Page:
(a+b choose b) - k (a+b choose b-1).

Disappointingly, no such simple formula is known if k is rational but not an integer (although there does exist a determinant formula). We show that if we replace the straight-line boundary with a periodic staircase boundary, and if we choose our starting and ending points carefully, then the natural generalization of the above simple formula holds. By varying the boundary slightly we obtain other cases with simple formulas, but it remains somewhat mysterious exactly when a simple formula can be expected. Time permitting, we will also describe some recent related work by Irving and Rattan that provides an alternative proof of some of our results.

This is joint work with Chapman, Khetan, Moulton, and Waters.

  • $\begingroup$ Odd. I would expect that the generating function is algebraic because the corresponding language should be context-free, so I'm surprised nobody's worked it out. $\endgroup$ – Qiaochu Yuan Oct 23 '09 at 2:07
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    $\begingroup$ Nice, the full paper is here: www-math.mit.edu/~tchow/lattice.pdf $\endgroup$ – domotorp Oct 23 '09 at 15:12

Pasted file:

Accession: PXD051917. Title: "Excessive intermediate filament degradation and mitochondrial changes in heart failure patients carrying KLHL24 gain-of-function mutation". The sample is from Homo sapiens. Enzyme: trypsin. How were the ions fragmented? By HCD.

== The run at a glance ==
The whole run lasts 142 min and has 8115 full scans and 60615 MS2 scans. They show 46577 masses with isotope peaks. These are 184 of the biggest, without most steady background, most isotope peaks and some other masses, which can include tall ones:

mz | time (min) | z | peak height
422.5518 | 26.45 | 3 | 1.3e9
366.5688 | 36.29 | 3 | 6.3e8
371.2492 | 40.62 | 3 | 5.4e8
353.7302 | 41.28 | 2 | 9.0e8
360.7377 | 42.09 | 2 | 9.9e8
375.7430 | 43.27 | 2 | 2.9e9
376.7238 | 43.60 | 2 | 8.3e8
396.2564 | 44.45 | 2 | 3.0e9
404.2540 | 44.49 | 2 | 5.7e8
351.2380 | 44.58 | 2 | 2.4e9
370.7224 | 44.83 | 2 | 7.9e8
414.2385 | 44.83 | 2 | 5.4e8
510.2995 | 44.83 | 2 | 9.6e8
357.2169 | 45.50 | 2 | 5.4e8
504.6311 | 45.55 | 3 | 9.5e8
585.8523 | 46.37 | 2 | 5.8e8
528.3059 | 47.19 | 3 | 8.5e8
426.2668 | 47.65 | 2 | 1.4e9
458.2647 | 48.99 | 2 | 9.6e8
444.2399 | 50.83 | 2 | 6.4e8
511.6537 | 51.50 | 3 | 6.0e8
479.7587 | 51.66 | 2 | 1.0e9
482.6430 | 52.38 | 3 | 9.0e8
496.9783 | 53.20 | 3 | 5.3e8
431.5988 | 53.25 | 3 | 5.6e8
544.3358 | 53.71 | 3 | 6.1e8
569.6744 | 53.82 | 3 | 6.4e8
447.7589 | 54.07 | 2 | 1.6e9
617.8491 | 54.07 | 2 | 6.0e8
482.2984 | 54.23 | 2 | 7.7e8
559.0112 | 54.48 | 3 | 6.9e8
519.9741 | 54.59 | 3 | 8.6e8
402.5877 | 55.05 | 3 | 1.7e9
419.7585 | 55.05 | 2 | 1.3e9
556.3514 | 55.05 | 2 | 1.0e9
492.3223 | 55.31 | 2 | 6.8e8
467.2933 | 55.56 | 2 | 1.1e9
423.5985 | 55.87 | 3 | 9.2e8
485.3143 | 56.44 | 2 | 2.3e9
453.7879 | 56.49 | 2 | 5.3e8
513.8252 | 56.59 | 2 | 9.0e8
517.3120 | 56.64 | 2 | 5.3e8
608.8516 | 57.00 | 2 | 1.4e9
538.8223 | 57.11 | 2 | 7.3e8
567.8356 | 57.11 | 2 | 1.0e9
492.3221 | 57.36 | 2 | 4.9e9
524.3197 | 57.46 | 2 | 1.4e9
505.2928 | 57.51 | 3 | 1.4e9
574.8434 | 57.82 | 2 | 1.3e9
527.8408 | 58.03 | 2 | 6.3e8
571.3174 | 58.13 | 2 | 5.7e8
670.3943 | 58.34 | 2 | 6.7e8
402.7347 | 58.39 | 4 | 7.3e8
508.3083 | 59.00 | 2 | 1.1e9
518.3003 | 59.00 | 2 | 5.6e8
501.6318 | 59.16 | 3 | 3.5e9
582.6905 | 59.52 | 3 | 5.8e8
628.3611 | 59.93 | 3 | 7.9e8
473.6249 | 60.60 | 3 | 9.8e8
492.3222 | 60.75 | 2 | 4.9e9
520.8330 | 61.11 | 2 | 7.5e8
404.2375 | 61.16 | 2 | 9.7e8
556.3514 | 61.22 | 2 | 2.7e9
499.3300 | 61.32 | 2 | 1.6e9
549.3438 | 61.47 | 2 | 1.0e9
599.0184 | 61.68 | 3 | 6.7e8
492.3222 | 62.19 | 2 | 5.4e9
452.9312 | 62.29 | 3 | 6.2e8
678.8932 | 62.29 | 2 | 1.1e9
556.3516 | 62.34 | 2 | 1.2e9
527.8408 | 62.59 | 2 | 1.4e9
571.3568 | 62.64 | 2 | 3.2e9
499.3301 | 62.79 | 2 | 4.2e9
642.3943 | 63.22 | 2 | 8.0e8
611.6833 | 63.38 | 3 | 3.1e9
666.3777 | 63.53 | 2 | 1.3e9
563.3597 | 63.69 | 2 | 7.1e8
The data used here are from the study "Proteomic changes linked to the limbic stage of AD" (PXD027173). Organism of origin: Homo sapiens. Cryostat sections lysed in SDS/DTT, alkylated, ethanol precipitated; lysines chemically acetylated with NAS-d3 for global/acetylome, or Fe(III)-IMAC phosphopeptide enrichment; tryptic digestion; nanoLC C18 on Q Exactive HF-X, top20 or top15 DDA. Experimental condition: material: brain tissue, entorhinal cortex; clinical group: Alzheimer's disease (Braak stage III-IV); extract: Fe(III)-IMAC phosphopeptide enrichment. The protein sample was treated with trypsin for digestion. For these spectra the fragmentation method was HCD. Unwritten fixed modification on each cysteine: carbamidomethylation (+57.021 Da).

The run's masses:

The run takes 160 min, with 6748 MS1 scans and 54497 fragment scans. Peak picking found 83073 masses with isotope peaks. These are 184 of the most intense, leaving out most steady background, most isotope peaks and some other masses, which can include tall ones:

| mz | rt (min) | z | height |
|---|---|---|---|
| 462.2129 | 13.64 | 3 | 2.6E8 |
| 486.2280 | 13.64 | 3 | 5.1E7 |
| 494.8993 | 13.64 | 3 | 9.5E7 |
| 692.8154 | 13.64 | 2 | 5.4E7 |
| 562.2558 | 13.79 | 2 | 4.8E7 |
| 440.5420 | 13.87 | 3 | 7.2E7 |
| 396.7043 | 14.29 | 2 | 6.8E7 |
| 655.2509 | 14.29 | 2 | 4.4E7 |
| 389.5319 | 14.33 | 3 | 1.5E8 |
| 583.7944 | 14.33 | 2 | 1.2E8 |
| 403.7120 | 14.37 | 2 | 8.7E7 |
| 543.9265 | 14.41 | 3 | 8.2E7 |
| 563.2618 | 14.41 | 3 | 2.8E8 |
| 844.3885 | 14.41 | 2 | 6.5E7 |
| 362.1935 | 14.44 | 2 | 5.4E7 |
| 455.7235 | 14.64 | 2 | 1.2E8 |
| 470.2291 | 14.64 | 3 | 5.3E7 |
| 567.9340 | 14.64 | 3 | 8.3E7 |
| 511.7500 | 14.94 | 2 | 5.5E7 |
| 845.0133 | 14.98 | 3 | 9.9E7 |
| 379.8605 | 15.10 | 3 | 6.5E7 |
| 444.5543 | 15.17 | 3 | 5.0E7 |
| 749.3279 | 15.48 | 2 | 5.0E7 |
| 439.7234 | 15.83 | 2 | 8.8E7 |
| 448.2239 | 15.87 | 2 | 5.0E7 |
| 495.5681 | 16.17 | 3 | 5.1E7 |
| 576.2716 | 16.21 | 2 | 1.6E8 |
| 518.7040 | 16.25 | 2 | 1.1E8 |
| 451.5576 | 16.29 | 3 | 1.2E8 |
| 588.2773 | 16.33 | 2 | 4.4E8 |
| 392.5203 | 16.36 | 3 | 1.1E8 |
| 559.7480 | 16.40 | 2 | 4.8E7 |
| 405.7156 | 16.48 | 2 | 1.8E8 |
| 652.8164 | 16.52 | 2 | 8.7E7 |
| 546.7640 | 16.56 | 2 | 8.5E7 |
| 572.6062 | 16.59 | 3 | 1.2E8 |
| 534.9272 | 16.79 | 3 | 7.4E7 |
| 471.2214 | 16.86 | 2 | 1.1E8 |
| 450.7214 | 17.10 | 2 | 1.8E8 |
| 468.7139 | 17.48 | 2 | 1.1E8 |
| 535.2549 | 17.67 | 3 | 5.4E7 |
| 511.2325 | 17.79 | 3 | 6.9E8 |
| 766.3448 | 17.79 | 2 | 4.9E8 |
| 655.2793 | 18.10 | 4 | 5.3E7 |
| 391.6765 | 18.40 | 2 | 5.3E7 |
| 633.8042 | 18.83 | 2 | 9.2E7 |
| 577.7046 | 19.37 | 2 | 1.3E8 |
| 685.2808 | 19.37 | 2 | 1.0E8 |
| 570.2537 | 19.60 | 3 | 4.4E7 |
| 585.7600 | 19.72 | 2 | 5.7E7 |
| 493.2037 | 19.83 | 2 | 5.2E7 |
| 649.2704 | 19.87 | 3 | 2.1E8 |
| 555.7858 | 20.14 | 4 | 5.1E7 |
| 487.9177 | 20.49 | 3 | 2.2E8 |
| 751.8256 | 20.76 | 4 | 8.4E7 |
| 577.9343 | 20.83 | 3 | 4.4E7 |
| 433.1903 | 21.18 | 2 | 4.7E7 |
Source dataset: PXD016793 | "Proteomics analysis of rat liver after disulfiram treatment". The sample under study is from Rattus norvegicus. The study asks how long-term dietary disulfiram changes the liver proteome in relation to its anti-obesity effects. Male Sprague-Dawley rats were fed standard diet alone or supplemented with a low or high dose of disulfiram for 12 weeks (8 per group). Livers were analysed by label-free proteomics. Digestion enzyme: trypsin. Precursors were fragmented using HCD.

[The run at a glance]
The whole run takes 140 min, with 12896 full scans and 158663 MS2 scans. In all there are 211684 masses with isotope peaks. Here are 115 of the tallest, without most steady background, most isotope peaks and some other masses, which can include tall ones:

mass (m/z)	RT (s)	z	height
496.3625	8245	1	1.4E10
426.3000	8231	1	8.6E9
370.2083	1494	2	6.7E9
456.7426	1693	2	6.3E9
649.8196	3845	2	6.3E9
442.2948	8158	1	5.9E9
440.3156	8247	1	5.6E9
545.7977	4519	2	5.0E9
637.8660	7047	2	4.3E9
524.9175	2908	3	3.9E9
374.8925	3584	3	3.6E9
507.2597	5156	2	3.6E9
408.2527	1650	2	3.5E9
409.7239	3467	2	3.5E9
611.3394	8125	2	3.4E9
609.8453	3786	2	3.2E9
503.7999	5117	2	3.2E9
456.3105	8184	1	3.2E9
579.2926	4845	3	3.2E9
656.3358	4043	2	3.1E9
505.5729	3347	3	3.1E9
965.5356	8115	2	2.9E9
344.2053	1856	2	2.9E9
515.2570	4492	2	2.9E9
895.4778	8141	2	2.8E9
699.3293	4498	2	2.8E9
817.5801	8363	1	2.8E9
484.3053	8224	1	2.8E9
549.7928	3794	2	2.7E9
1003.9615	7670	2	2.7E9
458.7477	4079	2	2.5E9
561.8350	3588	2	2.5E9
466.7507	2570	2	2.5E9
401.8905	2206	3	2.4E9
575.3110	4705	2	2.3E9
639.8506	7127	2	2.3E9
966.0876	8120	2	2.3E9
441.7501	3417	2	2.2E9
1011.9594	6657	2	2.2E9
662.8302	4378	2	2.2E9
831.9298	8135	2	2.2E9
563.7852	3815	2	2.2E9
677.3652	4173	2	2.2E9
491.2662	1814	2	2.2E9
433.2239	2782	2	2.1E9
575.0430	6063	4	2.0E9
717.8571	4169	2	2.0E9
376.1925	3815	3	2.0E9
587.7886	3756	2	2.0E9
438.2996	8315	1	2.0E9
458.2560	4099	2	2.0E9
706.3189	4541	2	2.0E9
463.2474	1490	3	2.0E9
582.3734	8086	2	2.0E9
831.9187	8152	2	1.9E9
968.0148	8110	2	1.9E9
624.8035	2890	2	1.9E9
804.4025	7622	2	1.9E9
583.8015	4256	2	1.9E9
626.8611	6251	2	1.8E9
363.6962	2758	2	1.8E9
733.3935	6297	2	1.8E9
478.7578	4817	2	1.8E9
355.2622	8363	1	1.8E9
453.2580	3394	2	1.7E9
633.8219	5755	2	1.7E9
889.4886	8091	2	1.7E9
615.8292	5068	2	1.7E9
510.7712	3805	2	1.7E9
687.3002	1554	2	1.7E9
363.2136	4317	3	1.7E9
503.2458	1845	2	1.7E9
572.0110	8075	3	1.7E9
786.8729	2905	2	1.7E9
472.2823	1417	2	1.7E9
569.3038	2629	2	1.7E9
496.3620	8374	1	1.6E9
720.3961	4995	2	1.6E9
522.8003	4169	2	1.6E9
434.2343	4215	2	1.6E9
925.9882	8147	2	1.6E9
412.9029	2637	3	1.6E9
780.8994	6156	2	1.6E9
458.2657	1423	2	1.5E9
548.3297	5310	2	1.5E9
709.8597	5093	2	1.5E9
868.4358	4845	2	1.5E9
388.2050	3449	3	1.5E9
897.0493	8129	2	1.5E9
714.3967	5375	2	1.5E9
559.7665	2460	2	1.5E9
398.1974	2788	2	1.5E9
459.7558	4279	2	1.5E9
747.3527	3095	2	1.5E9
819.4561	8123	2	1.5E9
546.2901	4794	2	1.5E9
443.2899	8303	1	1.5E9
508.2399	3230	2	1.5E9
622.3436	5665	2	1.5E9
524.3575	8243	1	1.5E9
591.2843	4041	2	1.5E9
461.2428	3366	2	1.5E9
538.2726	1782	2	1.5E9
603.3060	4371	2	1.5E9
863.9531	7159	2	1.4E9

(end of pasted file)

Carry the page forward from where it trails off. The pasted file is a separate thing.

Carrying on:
Is a sum OK?

I am used to a different rotation of the paths. I think the paths you are looking for can also be described as all paths above the x-axis, with steps (1,1) and (1,-1), that starts at (0,0) and ends on the line x=y+n for some (x,y) from (n,0) to (n+m,m).

(If instead they end at the line x=n, we get the Ballot paths.)

Let B(n,k) be the Ballot numbers, B(n,k)= # paths from (0,0) to (n,k). Now, all paths must pass the line x=n. From there on it is just a binomial path, so the number of paths are sum_{k=0,2,4,...,n} B(k,n)*( (n-m-k)/2 choose k/2)

(n choose k)= Binomial coefficient, n!/(k!(n-k)!)

  • $\begingroup$ I am afraid that your problem with the 1,1 and 1,-1 steps seems to be different from the one I described. $\endgroup$ – domotorp Oct 23 '09 at 1:10
  • $\begingroup$ No? Take the rectangle, rotate it 45 degrees clockwise so that the diagonal becomes the x-axis, then reflect it in the x-axis. $\endgroup$ – Robert Parviainen Oct 23 '09 at 9:49
  • $\begingroup$ Then the steps would not be 1,1 and 1,-1 but something depending on a and b. $\endgroup$ – domotorp Oct 23 '09 at 14:48

If I understood your question correctly, the numbers you're looking for are called Ballot numbers. The number of paths from $(0,0)$ to $(m,n)$ (where $m>n$) which stay below the diagonal is $\frac{m-n}{m+n}\binom{m+n}{m}$.

Moreover, if $m>r \cdot n$, then the number of lattice paths from $(0,0)$ to $(m,n)$ which stay below the line $x=r\cdot y$ is $\frac{m-rn}{m+n}\binom{m+n}{m}$. (I haven't worked this out, but Ira Gessel says so in Introduction to Lattice Path Enumeration)

  • $\begingroup$ No, this is not what I want. If the sides of the rectangle are 100 and 250, then the ballot numbers would give an answer for a path that stays above the line from (0,0) to (100,200). Btw, this is why I have written that I also know the answer if one side is a multiple of the other. $\endgroup$ – domotorp Oct 22 '09 at 23:46